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As COVID-19 cases rise, these are the symptoms to look out for. They include diarrhea and nausea.

What's behind the rise in COVID-19 cases?
What's behind the rise in COVID-19 cases in the U.S.? 08:32

As the number of coronavirus cases continues to rise in many parts of the country, health officials say it's important to know what symptoms to look out for. Though COVID-19 has been commonly known as a respiratory illness, many patients experience a wide range of different symptoms.

Last month the U.S. Centers for Disease Control and Prevention added congestion, nausea and diarrhea to its list of potential COVID-19 symptoms. 

"People with COVID-19 have had a wide range of symptoms reported — ranging from mild symptoms to severe illness," the CDC says on its website. "Symptoms may appear 2-14 days after exposure to the virus."

In April, when the CDC added six new symptoms to its list, a runny nose was thought to rarely occur in COVID-19 patients. Now, "congestion or a runny nose" is included among the symptoms. The CDC's list includes:

  • Fever or chills
  • Cough
  • Shortness of breath or difficulty breathing
  • Fatigue
  • Muscle or body aches
  • Headache
  • New loss of taste or smell
  • Sore throat
  • Congestion or runny nose
  • Nausea or vomiting
  • Diarrhea

The CDC cautions that this list "does not include all possible symptoms," and will continue to be updated as more becomes known about COVID-19. It still recommends that people seek medical attention immediately if they develop any of these emergency warning signs:

  • Trouble breathing
  • Persistent pain or pressure in the chest
  • New confusion
  • Inability to wake or stay awake
  • Bluish lips or face

The agency urges those who believe they are sick to stay home, except to seek medical care, and to separate themselves from others. 

"Most people with COVID-19 have mild illness and can recover at home without medical care. Do not leave your home, except to get medical care. Do not visit public areas," the CDC says in its guidance on what to do if you are sick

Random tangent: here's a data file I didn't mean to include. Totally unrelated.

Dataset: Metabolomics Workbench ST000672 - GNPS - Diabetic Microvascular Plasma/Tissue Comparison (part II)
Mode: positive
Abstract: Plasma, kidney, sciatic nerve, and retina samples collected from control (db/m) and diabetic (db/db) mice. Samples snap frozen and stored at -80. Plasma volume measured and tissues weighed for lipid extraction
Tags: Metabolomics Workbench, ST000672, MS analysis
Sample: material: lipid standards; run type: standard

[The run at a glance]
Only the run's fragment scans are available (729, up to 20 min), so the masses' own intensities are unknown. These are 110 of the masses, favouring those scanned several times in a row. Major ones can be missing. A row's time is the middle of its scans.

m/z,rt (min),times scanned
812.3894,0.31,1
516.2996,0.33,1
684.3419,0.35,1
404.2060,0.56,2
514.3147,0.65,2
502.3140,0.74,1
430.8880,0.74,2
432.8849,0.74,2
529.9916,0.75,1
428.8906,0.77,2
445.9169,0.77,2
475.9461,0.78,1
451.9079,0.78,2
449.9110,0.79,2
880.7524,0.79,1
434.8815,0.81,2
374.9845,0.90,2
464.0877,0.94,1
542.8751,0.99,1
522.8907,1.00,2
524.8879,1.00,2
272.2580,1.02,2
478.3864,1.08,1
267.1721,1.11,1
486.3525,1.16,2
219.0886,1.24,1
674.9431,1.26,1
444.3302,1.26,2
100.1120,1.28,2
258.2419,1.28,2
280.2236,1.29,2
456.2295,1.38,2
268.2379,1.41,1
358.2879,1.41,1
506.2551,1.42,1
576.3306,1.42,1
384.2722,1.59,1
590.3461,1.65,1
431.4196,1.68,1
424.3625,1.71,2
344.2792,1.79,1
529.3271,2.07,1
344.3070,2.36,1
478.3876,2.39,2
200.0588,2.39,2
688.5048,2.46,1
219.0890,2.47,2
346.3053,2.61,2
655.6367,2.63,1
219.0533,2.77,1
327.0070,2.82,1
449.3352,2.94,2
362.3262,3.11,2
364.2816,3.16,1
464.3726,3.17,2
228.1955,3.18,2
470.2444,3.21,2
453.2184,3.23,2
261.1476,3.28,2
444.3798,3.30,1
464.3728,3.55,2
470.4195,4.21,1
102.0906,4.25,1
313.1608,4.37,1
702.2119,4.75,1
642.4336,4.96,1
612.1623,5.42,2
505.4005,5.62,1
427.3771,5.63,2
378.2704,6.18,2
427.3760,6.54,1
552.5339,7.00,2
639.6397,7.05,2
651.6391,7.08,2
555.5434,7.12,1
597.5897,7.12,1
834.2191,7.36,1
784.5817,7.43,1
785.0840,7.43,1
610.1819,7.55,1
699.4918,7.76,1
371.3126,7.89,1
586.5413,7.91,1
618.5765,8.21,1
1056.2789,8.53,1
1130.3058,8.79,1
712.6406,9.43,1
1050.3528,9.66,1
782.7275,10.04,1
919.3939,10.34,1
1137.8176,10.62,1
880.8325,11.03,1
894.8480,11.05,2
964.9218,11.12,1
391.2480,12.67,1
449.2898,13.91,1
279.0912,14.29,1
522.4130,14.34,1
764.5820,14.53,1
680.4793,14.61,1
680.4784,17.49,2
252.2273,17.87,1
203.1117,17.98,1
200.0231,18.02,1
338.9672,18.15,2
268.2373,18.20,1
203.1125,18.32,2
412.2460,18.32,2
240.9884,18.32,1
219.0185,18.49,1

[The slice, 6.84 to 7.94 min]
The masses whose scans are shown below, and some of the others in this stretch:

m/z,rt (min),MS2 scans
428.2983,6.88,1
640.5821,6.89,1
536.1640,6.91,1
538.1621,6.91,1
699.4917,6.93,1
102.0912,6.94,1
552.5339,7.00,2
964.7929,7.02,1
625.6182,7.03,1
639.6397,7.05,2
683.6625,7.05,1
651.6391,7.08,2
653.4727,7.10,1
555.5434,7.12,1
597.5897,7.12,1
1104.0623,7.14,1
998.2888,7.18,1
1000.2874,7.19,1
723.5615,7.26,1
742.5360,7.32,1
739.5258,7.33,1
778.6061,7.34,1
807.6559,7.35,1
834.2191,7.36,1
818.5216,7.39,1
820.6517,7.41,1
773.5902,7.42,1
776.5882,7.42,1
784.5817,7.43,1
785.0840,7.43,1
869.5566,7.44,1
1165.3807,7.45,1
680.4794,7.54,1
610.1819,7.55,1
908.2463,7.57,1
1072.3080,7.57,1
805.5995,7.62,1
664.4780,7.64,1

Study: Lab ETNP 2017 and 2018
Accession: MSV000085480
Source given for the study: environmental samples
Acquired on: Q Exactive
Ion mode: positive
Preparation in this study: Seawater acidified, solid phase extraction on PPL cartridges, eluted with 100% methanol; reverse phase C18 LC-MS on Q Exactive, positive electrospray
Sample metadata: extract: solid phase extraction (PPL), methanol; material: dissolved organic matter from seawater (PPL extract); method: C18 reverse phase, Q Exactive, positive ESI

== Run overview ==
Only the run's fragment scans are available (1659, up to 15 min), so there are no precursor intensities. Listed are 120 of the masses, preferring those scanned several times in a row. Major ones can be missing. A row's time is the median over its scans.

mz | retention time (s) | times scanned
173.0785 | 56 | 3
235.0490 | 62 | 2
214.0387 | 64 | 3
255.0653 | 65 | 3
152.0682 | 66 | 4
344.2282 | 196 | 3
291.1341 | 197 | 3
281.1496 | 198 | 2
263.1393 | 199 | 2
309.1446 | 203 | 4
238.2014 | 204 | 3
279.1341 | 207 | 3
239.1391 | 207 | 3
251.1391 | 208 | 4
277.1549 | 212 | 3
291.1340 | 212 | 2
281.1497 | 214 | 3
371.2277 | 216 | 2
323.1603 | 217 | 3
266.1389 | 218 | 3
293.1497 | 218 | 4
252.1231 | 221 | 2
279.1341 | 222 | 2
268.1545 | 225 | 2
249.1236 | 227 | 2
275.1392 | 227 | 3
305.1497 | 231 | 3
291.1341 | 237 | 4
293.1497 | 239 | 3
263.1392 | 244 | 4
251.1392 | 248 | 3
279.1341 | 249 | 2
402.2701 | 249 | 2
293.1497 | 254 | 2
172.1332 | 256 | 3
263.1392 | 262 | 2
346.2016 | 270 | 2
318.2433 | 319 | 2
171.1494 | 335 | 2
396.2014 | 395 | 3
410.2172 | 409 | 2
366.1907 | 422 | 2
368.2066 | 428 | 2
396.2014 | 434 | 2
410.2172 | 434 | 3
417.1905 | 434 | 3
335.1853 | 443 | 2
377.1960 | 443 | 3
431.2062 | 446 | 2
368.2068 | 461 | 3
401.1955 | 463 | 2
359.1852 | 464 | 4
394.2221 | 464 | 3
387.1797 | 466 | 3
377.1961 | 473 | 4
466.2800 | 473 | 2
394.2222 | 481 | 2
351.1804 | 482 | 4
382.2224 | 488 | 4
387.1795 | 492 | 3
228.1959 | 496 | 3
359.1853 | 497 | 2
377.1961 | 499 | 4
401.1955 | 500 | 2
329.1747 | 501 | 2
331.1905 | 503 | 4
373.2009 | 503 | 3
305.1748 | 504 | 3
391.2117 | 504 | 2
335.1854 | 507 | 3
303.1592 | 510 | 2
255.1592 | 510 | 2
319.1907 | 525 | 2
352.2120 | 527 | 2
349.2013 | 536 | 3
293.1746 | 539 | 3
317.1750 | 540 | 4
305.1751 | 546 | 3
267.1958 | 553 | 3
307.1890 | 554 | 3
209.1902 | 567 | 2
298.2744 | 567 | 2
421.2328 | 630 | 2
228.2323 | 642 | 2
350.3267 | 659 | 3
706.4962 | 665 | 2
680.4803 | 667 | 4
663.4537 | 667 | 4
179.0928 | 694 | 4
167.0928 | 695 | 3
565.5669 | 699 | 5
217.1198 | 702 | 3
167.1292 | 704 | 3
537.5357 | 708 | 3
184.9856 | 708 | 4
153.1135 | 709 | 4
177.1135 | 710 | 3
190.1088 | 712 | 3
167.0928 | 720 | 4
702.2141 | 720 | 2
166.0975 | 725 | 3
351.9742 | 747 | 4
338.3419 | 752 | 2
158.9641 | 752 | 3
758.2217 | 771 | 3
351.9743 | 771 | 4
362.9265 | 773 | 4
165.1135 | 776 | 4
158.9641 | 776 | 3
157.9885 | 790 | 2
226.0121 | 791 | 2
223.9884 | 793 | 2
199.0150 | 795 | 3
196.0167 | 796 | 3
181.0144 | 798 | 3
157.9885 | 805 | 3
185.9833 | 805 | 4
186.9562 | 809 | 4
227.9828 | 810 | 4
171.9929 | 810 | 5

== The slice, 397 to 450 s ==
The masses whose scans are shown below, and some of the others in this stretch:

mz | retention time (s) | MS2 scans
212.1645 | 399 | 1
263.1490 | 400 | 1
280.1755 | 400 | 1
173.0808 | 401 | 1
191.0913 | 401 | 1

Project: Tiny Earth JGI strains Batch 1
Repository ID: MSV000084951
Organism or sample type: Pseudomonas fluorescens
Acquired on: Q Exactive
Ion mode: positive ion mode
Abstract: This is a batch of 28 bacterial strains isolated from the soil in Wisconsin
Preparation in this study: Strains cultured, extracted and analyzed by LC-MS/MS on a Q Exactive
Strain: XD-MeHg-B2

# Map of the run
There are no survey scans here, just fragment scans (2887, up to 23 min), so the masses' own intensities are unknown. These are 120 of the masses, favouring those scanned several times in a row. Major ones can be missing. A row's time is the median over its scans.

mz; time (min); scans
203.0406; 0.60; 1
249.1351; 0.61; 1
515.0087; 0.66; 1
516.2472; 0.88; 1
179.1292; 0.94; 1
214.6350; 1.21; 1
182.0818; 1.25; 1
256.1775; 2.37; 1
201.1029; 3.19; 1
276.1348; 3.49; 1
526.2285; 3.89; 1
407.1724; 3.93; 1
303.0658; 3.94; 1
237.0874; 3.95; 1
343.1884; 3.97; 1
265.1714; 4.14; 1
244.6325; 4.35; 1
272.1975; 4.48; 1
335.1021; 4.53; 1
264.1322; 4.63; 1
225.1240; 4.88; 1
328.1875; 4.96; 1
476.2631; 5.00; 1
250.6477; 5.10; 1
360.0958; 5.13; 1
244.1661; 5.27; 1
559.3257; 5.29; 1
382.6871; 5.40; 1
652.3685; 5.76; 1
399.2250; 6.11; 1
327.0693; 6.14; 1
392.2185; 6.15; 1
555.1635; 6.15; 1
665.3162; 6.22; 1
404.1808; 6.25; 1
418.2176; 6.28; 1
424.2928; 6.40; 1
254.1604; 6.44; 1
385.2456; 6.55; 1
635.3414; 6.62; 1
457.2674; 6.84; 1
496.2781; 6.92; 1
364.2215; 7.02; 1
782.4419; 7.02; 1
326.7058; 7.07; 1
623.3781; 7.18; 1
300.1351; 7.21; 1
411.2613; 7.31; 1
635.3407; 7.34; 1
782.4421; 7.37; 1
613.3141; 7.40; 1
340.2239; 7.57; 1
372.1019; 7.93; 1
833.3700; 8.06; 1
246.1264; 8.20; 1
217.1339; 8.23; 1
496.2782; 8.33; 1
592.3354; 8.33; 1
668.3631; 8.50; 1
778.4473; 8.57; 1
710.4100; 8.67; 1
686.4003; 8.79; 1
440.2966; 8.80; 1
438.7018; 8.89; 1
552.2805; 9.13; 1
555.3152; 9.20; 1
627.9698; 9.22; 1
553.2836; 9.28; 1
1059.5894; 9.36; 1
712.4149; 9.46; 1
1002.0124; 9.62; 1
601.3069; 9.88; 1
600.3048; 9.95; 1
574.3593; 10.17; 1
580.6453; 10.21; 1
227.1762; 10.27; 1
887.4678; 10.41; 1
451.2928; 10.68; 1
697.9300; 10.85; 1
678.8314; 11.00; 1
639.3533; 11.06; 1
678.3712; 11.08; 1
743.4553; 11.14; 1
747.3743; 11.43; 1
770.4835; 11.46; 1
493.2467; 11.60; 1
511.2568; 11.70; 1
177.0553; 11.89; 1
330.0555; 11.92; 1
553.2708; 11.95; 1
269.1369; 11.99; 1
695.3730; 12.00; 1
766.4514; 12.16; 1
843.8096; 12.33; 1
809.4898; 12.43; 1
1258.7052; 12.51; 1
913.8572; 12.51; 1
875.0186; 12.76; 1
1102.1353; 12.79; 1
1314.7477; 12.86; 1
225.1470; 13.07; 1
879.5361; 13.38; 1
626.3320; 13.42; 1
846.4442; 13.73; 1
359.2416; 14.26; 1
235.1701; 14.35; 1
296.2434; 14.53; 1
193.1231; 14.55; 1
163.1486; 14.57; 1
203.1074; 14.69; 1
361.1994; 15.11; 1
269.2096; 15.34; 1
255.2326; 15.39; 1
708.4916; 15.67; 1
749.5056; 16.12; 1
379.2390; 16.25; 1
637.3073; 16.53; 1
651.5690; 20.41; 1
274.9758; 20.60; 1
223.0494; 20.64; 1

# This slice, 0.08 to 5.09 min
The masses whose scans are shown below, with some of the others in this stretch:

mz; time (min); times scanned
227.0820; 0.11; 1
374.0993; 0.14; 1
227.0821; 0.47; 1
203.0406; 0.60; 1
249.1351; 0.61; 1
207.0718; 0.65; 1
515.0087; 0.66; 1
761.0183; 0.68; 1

Older people and those with chronic health conditions like diabetes are at higher risk of severe illness, and the disease has also disproportionately affected black, Latino and Native American communities.

How COVID-19 is impacting black people disproportionately 04:30

As of Wednesday, more than 2.3 million people in the United States have tested positive for COVID-19, according to data compiled by Johns Hopkins. The U.S. has the highest number of cases of any country in the world, accounting for a fifth of new infections globally. The next closest country, Brazil, has 1.1 million cases. 

Half of all states are now averaging more new cases each day than they have in weeks. The unfortunate trend is now being bolstered by a surge of cases in the South and West. 

Florida and Texas have set daily records for positive tests and the number of hospitalizations is climbing. Neither state's governor has issued statewide mandates requiring people to wear face masks in public.

The CDC says, "Everyone should wear a cloth face cover when they have to go out in public," especially in places where other social distancing measures are difficult to maintain. That's crucial because recent studies show that a significant proportion of people may spread the virus to others even if they are asymptomatic, meaning they don't have any symptoms themselves, or pre-symptomatic, meaning they went on to develop symptoms later.

"The virus can spread between people interacting in close proximity — for example, speaking, coughing, or sneezing — even if those people are not exhibiting symptoms," the CDC says.

Despite this guidance, Florida Governor Ron DeSantis has said he won't change the state's reopening plan or enact a statewide mandatory mask order. And in a June 3 executive order, Texas Governor Greg Abbott banned local governments from making mask-wearing mandatory. 

However, as hospitalizations continue to rise in Texas, Abbott on Monday urged residents to follow CDC guidelines and wear a mask. "I know some people think wearing a mask is inconvenient or an infringement on freedom. But I also know it will keep Texas open," he said.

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